The majority of South African presidents have had one foot in the ANC’s Stalinist past (which we witness today in the foreign policy vision) and the other foot in the democratic constitution. Nelson Mandela, at his first meeting with the editors in 1996, shrugged with his finger: “You’re not doing what we expect of you.”
This followed his more democratic words in 1994: “Critical, independent and investigative journalism is the lifeblood of any democracy. Journalism must be free from state interference.”
Thabo Mbeki wrote long messages to the public in “Letters from the President” in which he spoke of “enemies” and a lack of patriotism, especially the media.
Kgalema Motlanthe, the interim president for a short time, had little to say about the media. Zuma, the most active, sued the journalists and lost; He continues to litigate and lose.
Cyril Ramaphosa says all the right things about media freedom. Understands theory but ducks and dives press conferences.
World Press Freedom Index
The great irony is that South Africa jumped 10 places in World Press Freedom Index Released by Reporters Without Borders in May: From 35 in 2022 to 25 in 2023 from 180 countries.
One of the biggest indicators in media freedom research now is how the environment in which journalists operate enables them to do their jobs. These Slapp suits and creeping penchant for intimidation and secrecy may not have been recorded in the search for South Africa. But it’s 2024, also our election year, when journalists are targeted with messenger shooting syndrome and politicians don’t get what they want: pretty coverage.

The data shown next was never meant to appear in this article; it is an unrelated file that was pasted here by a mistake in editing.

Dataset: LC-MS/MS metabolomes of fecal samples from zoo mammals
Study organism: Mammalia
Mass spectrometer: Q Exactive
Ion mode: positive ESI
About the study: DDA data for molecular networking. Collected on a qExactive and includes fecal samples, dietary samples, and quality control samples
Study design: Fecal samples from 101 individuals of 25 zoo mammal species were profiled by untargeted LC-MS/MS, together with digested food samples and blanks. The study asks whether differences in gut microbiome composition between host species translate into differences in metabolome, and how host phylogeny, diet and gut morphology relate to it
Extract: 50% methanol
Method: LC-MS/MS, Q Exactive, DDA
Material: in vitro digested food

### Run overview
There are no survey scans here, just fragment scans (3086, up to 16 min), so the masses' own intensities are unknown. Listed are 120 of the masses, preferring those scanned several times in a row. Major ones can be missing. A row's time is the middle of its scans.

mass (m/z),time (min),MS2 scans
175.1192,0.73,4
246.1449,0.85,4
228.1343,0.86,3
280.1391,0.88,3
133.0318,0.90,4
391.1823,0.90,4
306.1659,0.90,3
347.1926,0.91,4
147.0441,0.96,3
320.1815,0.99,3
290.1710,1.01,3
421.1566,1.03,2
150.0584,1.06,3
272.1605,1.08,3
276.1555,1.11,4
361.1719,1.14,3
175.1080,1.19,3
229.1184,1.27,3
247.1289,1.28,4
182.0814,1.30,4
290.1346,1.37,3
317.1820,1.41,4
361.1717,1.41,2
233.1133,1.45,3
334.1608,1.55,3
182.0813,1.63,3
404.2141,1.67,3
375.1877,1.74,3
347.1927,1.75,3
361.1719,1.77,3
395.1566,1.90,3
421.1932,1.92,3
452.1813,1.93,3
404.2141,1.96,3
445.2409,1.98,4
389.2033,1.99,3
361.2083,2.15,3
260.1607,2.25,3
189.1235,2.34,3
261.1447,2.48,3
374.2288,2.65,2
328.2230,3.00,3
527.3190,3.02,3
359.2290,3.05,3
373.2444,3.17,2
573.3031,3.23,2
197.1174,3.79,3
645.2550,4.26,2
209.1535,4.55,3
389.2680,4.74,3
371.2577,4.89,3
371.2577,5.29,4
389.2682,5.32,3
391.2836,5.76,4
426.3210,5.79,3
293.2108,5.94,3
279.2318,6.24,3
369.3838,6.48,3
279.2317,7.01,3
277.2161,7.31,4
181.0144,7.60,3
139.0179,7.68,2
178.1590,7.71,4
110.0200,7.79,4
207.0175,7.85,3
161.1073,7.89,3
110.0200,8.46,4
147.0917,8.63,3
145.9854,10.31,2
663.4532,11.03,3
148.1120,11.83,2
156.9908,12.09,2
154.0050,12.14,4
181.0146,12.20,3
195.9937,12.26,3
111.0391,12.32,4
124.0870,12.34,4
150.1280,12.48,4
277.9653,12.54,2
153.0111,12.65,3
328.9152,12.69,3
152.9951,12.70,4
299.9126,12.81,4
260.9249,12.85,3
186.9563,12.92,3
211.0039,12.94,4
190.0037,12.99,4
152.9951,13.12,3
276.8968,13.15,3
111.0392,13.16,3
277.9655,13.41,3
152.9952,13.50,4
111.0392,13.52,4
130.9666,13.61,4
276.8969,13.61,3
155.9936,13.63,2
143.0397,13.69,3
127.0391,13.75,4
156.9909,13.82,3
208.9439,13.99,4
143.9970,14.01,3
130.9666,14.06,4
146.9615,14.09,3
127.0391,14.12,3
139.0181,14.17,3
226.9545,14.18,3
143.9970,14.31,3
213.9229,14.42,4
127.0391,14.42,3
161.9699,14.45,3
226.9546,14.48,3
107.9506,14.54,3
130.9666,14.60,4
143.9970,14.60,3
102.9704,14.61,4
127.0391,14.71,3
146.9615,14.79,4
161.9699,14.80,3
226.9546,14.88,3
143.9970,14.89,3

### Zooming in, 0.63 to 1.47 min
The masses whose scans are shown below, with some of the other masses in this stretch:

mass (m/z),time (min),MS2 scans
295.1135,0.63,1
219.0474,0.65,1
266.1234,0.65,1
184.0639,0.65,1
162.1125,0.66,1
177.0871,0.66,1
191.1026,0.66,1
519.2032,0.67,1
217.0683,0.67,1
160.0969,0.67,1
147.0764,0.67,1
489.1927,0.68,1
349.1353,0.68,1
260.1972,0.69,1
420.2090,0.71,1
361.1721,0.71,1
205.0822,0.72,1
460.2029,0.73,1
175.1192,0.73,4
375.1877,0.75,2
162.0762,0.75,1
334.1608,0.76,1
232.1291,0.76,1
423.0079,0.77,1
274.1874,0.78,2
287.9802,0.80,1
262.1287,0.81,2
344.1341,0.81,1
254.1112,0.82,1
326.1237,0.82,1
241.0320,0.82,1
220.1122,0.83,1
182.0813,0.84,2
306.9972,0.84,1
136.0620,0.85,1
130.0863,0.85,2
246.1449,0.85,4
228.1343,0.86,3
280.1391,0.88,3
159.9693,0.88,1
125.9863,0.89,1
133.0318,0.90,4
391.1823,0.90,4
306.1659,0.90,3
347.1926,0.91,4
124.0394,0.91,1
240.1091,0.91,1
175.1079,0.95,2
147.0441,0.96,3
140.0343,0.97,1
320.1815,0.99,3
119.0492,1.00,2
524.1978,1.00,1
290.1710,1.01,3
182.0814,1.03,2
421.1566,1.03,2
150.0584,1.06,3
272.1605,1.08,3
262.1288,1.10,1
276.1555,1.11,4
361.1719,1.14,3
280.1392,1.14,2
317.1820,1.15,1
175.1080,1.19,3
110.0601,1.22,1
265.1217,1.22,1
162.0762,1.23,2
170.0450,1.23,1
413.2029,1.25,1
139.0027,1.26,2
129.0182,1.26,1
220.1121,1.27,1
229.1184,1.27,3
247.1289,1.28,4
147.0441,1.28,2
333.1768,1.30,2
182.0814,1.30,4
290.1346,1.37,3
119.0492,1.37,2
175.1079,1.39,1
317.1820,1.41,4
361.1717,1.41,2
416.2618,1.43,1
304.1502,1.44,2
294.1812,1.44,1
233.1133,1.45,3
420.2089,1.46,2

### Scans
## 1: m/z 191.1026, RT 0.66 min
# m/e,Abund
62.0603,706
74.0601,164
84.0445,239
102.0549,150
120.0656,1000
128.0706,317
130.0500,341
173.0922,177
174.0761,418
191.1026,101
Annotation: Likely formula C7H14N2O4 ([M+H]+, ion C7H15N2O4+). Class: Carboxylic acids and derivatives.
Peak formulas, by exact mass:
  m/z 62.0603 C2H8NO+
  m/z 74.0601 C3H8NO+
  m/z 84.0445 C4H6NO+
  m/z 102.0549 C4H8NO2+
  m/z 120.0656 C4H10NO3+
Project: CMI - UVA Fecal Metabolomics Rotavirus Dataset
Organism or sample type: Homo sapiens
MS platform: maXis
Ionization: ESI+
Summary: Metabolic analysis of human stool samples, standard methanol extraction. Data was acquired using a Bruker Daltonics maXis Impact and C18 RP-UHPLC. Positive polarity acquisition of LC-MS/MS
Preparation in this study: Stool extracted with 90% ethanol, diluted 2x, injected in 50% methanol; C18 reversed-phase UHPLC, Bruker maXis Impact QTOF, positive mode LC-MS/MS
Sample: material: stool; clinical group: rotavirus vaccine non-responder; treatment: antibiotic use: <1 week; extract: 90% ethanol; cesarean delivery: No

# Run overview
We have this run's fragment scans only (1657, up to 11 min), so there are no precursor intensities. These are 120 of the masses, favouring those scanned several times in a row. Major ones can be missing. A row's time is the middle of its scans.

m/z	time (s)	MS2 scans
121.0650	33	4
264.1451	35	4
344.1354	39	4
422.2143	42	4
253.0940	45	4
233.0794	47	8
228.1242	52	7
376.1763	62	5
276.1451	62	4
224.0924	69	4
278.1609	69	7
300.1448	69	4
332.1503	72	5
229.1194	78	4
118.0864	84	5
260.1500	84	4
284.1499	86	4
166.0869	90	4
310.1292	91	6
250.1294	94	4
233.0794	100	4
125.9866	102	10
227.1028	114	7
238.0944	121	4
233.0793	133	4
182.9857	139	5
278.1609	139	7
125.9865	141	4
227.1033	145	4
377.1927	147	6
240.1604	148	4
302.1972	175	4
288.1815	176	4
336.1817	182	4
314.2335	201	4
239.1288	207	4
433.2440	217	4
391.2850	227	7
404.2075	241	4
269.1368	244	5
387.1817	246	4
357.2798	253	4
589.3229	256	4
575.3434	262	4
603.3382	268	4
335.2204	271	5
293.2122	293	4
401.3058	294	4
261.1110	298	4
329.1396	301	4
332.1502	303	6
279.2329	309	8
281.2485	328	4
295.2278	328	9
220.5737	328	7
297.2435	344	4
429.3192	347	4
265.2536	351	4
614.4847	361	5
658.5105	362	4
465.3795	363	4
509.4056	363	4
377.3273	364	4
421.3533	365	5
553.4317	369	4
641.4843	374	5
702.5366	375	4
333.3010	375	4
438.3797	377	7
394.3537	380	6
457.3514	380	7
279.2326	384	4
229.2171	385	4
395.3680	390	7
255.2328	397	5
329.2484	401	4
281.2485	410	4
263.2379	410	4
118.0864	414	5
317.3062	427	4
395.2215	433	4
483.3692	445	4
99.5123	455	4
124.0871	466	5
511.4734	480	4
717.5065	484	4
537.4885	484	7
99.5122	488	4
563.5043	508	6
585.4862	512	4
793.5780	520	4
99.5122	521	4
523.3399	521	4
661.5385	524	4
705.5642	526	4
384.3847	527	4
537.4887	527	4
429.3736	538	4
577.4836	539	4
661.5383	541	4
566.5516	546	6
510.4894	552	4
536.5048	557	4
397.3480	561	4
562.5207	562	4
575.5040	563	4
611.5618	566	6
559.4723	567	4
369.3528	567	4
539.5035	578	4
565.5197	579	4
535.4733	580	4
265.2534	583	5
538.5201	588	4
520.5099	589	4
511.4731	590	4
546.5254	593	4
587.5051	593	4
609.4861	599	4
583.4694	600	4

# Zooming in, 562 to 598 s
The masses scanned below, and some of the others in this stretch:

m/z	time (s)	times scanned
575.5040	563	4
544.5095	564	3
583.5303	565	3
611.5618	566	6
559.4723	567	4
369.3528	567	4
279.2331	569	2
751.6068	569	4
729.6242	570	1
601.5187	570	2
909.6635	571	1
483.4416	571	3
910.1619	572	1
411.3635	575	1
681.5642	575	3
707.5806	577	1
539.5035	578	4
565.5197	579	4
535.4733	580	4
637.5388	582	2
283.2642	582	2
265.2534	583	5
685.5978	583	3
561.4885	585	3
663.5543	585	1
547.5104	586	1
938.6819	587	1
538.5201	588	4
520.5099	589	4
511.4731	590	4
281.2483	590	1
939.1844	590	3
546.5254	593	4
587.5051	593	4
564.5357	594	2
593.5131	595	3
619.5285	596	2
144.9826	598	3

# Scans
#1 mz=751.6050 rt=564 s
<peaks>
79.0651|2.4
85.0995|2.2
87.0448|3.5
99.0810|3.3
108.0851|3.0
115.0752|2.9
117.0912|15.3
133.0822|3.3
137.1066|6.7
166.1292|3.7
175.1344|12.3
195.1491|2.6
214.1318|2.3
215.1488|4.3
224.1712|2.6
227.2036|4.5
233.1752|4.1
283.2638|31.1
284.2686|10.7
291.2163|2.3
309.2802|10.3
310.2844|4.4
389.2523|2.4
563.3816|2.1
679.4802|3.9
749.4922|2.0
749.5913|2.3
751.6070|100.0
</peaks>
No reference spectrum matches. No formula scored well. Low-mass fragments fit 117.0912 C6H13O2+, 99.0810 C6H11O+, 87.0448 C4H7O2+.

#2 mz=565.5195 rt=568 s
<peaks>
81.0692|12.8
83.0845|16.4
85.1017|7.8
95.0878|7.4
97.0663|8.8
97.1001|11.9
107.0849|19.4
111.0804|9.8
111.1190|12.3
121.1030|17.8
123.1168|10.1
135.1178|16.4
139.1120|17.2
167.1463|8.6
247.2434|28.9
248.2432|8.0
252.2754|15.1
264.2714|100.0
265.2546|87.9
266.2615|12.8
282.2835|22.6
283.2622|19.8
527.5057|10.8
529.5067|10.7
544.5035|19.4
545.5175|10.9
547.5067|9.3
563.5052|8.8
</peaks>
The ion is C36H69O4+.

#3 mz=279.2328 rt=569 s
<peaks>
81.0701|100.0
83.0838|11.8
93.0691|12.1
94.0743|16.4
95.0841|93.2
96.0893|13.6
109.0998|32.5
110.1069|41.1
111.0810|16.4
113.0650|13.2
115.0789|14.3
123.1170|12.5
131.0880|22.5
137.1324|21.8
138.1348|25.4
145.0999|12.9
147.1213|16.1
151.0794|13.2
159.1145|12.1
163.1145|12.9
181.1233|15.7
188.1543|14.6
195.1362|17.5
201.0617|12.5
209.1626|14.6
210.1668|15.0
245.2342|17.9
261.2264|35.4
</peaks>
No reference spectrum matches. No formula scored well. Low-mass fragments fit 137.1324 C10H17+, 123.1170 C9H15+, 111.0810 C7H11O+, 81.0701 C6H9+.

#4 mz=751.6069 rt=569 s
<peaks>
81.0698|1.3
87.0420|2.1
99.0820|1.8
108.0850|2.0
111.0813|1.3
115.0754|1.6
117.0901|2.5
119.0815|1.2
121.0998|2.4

In regards to the ongoing progress of access to the courts, the National Editors Forum of South Africa (Sanef) has had several friendly meetings on the issue with the Magistrates’ Commission over the past year or two, but it still persists. Research needs to be done to find out why this happens so frequently when the constitution is in the clear and the judges and magistrates don’t have a vested interest in cases, or so you’d imagine.
Is it ignorance of what the public interest and transparency mean? How can direct access through broadcasting help portray facts without an intermediary, listening from the horse’s mouth, so to speak?
Things are at an all-time low between journalists and the courts, and after the Warsaw airport drama, the presidency and the media, including office press conferences and dives.
Secrecy is the antithesis of transparency, which is intrinsic to democracy. That journalists constantly have to go down the legal route to get to court stories, or to be published, is a willful hindrance. It is also costly on the pockets of the media and democracy itself. DM
Glenda Daniels is Associate Professor of Media Studies at the University of the Witwatersrand and Gauteng in Saniff, but writes in a personal capacity.
This story first appeared in Our Weekly 168 newspaper, which is available nationwide for R29.